Header graphic for print
China Law Blog China Law for Business

Playing By The Rules On China Business. Rules, What Rules?

Posted in Recommended Reading

Stanley Lubman, an esteemed Chinese legal scholar, now at UC-Berkeley, wrote an excellent piece this week for the Wall Street Journal’s ChinaRealTimeReport. The article, entitled, “Stanley Lubman: Business in China: What Does ‘Playing by the Rules’ Mean?” sets out the dilemma faced by foreign businesses operating in (or with) China: Can they “do business in China without violating the law?”
I recommend you read the whole article, but if you choose not to, at least read the conclusion below:

In an era when the Chinese market is increasingly important to many global businesses, some over-eager participants may be tempted to bend the rules for fear of being “left out” or missing a good opportunity. They should resist the temptation, and heed McGregor (p. 122), who notes that many foreign companies “have policies of zero tolerance for corruption in China, and still do good business because their products are the best and in demand.”

I buy that.

  • tse

    Thanks for the link. I agree with what you are always saying and that is how I run my business here, and I am doing just fine. Sure, I probably could make more if I did not always hew to the rules ( true in evehttp://www.nimlok.com/company/services.aspxry country), but it just isn’t worth it. I am doing just fine and I can sleep well at night. I have been in China for 12 years and I have always followed the rules and never had a problem. I like it that way.
    On a more personal note. Thanks for all the great work you two have done throughout this past year (and before that). I get so much great advice here and I just want you to know how much I appreciate it and that I have voted for your blog on the ABA Journal and I urge everyone else to do the same.

  • Chris

    I suspect the compliance issues most foreign businesses face are no longer bribery of Chinese Govt officials or the like. That set of issues belongs well and truly to the 80/90s (and a few remote regions and some industries). The day-to-day compliance issues foreign businesses face are dealing with more mundane and serious issues such as the very heavy tax burden China places on legitimate enterprises (income, VAT, enterprise profit, withholding taxes), HR compliance and the 42-44% on-costs on salaries that get dropped into social insurance funds that local staff resent, keeping within very restrictive business scope set down by the Bureau of Industry and Commerce, dreadful regulation on e-commerce etc that restrict that sales channels any foreign businesses can directly control, etc. With local competitors able to structure their businesses to avoid many of these compliance costs, it does make success in the PRC marketplace quite tough and challenging for foreign enterprises. Foreign enterprises that exist just to export are comfortably positioned, those that aim to succeed in the domestic marketplace face constant issues and overhead costs significantly higher than domestic competitors.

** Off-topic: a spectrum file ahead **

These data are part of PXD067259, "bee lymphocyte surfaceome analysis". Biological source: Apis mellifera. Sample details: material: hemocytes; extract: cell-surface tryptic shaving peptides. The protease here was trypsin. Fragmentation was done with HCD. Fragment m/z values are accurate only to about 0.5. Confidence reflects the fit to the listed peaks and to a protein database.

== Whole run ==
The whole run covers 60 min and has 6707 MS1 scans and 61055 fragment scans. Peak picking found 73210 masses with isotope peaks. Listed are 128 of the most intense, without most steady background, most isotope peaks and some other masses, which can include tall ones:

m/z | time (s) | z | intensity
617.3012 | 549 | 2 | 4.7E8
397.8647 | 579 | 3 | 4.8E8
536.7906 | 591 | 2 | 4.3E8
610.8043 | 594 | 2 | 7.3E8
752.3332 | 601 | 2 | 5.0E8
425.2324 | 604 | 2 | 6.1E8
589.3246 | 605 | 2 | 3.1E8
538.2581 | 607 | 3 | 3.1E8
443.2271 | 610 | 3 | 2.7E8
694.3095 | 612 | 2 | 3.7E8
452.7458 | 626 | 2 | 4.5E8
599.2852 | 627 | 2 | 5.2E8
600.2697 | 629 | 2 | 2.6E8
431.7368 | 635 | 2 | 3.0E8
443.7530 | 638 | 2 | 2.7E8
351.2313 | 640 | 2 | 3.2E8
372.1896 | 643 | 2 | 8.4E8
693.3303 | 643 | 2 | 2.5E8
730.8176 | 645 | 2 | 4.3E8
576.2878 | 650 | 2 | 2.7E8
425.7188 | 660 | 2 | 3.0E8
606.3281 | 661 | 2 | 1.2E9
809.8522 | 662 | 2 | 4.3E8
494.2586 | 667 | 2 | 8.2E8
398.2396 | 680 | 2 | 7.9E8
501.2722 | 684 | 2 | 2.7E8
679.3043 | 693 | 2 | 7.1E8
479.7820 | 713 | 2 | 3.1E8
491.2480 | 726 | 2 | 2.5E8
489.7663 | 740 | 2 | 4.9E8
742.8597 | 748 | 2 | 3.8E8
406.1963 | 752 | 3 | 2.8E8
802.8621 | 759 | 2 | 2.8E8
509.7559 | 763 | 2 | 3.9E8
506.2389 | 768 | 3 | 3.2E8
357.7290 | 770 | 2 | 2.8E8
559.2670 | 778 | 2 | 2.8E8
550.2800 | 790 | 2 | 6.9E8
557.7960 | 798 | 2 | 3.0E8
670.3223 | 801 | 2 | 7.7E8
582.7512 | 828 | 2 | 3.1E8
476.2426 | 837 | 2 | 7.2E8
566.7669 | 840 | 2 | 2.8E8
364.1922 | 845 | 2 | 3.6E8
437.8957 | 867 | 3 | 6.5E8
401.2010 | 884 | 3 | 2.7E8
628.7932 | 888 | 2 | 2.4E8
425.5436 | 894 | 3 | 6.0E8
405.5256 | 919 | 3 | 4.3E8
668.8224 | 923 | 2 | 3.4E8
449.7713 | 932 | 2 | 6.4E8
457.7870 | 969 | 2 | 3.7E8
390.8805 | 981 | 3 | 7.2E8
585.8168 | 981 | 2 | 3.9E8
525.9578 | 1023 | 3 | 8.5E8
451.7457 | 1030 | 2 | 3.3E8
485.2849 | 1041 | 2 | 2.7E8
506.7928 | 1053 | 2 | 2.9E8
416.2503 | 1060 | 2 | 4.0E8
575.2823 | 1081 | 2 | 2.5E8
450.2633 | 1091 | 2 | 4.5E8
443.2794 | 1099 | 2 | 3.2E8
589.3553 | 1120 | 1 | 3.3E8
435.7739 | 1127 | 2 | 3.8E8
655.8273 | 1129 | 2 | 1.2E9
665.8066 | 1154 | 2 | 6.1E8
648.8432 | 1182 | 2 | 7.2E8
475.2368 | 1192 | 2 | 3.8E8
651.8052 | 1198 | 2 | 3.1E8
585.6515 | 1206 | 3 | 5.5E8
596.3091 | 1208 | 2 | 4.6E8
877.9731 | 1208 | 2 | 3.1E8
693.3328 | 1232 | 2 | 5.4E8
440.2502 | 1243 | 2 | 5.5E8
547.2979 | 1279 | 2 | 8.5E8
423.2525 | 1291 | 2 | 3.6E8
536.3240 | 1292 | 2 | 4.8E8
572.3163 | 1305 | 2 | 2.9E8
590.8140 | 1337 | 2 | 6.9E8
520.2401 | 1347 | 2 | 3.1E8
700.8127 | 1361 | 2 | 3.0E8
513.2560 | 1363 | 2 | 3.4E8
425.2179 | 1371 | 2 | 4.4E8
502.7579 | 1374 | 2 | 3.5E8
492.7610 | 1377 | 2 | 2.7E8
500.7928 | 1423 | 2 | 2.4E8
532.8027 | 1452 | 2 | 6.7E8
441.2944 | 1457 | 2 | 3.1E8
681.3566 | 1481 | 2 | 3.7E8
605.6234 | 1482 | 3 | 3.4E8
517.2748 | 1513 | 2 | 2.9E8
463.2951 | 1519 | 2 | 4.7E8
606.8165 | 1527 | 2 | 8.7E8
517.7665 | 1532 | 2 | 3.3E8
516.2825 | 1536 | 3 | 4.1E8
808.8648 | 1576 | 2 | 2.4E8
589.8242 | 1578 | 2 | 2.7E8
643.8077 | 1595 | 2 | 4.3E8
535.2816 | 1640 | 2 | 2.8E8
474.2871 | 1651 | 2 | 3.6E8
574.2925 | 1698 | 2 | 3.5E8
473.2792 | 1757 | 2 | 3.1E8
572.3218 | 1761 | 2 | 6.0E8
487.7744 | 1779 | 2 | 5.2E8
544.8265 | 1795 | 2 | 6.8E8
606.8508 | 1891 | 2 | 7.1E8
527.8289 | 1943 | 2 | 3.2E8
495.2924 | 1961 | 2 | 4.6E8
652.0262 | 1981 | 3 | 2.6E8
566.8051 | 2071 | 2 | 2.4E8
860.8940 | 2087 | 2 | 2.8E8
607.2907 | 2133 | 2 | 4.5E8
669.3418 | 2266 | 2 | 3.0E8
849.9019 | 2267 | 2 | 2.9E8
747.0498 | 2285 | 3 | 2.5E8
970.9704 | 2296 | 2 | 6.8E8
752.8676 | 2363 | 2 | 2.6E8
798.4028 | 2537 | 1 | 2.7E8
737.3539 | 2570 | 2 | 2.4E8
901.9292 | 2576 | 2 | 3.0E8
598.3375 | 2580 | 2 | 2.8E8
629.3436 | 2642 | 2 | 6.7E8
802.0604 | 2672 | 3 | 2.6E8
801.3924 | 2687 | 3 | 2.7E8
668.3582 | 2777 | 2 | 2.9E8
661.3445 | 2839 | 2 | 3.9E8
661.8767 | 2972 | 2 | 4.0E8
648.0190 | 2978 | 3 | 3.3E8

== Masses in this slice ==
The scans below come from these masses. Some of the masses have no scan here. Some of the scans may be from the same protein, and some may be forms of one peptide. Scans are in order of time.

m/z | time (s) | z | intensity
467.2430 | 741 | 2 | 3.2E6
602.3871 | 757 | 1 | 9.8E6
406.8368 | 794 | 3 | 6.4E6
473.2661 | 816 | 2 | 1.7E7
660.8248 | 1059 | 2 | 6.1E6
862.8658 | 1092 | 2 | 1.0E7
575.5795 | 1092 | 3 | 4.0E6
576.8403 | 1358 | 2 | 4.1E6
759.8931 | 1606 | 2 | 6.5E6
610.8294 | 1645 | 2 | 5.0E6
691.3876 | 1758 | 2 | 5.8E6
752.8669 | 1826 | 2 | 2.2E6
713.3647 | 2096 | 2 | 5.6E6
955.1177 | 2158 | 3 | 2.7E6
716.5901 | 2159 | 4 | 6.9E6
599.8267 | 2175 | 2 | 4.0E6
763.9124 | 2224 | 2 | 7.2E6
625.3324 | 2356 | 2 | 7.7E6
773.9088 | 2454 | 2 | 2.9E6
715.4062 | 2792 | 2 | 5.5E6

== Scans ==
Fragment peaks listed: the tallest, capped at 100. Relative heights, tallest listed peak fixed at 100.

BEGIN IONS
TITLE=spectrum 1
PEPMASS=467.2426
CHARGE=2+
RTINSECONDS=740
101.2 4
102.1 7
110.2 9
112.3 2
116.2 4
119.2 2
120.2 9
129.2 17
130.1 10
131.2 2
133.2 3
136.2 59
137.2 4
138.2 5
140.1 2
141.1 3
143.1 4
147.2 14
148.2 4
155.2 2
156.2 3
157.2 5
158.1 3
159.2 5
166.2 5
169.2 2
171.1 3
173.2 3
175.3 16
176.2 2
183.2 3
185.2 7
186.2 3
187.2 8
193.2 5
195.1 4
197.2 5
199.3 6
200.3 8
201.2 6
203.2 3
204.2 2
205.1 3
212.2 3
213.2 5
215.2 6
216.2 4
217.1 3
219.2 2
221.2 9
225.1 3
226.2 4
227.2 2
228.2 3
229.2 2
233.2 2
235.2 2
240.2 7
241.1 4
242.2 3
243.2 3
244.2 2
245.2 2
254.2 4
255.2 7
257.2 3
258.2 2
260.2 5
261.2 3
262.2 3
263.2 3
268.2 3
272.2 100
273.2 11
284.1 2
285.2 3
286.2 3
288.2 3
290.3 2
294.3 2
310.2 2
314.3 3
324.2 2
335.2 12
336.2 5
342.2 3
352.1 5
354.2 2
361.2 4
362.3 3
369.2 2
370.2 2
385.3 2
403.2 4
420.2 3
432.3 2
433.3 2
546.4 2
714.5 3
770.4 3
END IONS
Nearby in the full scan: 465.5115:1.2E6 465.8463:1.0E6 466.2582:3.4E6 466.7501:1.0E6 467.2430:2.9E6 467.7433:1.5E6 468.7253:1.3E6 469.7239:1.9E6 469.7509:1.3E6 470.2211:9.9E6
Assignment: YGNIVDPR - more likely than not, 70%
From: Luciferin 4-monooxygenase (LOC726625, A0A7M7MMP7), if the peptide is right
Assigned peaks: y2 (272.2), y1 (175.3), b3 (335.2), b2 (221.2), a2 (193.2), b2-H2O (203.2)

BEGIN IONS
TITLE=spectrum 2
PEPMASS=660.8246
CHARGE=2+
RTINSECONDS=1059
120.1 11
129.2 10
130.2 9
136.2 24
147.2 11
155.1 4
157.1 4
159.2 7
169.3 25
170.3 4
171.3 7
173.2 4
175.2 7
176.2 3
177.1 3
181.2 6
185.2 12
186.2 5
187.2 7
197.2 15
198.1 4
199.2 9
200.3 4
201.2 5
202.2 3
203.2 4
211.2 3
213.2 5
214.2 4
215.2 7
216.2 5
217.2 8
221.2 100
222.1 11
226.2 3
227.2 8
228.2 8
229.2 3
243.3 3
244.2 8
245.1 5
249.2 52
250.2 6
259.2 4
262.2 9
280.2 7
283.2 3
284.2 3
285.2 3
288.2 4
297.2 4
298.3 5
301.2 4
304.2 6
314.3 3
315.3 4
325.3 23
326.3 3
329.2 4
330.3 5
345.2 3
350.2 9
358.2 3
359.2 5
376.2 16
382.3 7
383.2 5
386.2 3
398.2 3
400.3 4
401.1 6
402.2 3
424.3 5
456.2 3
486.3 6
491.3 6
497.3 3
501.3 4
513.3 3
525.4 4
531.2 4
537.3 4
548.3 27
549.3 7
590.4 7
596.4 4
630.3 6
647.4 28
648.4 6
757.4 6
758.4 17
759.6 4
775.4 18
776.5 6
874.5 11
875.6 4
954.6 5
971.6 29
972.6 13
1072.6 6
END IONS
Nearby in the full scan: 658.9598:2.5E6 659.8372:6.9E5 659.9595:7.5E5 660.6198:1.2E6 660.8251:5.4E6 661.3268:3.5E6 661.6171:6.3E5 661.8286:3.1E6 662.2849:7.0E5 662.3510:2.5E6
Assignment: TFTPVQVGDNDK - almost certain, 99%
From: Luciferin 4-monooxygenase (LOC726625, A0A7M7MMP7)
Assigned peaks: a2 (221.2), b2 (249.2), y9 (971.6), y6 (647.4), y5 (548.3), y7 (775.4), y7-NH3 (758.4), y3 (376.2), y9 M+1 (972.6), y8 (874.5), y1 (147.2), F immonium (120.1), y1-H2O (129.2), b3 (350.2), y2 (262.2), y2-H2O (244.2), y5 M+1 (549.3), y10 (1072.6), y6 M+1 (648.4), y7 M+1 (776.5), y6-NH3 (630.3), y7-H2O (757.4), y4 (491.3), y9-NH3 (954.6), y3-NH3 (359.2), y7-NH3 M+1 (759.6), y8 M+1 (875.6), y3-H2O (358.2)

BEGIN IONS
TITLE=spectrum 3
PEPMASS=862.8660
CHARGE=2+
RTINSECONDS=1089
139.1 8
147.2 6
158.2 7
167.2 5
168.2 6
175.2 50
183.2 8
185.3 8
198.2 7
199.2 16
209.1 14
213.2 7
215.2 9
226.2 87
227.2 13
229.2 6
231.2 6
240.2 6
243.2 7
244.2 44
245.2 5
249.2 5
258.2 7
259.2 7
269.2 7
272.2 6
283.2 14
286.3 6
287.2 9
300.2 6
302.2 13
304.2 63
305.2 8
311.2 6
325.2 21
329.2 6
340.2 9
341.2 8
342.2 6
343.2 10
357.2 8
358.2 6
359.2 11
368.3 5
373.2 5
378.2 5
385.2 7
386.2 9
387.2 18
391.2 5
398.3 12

The pressures on tax & HR compliance for local businesses are also getting more serious. However, frequently they can uses local mechanisms to minimise these costs that foreign MNCs would not contemplate or accept. One common local practice to minimise income tax for staff & social insurance on-costs is to have local staff submit personal receipts as business expenses up to a specified amount each month. This enables staff to be paid at a higher rate than they are taxed, removes that social insurance on-cost on that component and enables the enterprise to claim what if actually employee costs as a business related expense.
    For organisations that prefer to keep only one set of books, this is not viable.
    These are the day-to-day compliance issues that face managers wanting to ‘stay legal’ in China, rather than the more dramatic bribery of Govt officials.

  • Stanley Lubman

    I welcome this comment for the examples that are given of current practices, and thank the writer. As for the examples that I gave, they were drawn from fairly recent observations by a very experienced China practice lawyer, but an additional illustration of just the type of conduct that I discussed has just emerged: UTStarcom was accused of having paid nearly $7 million over a 5-year period for gifts and foreign travel for employees of UTStarcom’s customers. “UTStarcom to Pay Fine for China Bribery,” Wall Street Journal, Dec.31, 2009) Some old habits evidently still persist!

  • Anon This Time

    Short and sweet. I used to work for a foreign company in China that was constantly violating the rules. It did not have written agreements with its employees and it did not pay their benefits. Many of its foreign employees did not have proper visas. Everything went fine for a couple of years but then problems started and many of us left. I am now at a foreign company that follows all of the rules and it is just so much better to know that we will be in existence tomorrow. Something nobody has mentioned is the impact this all has on morale. At my present company, I am not aware of anyone who is seeking a new job. At my old company, everyone was. Corruption starts at the top in a company and works its way down.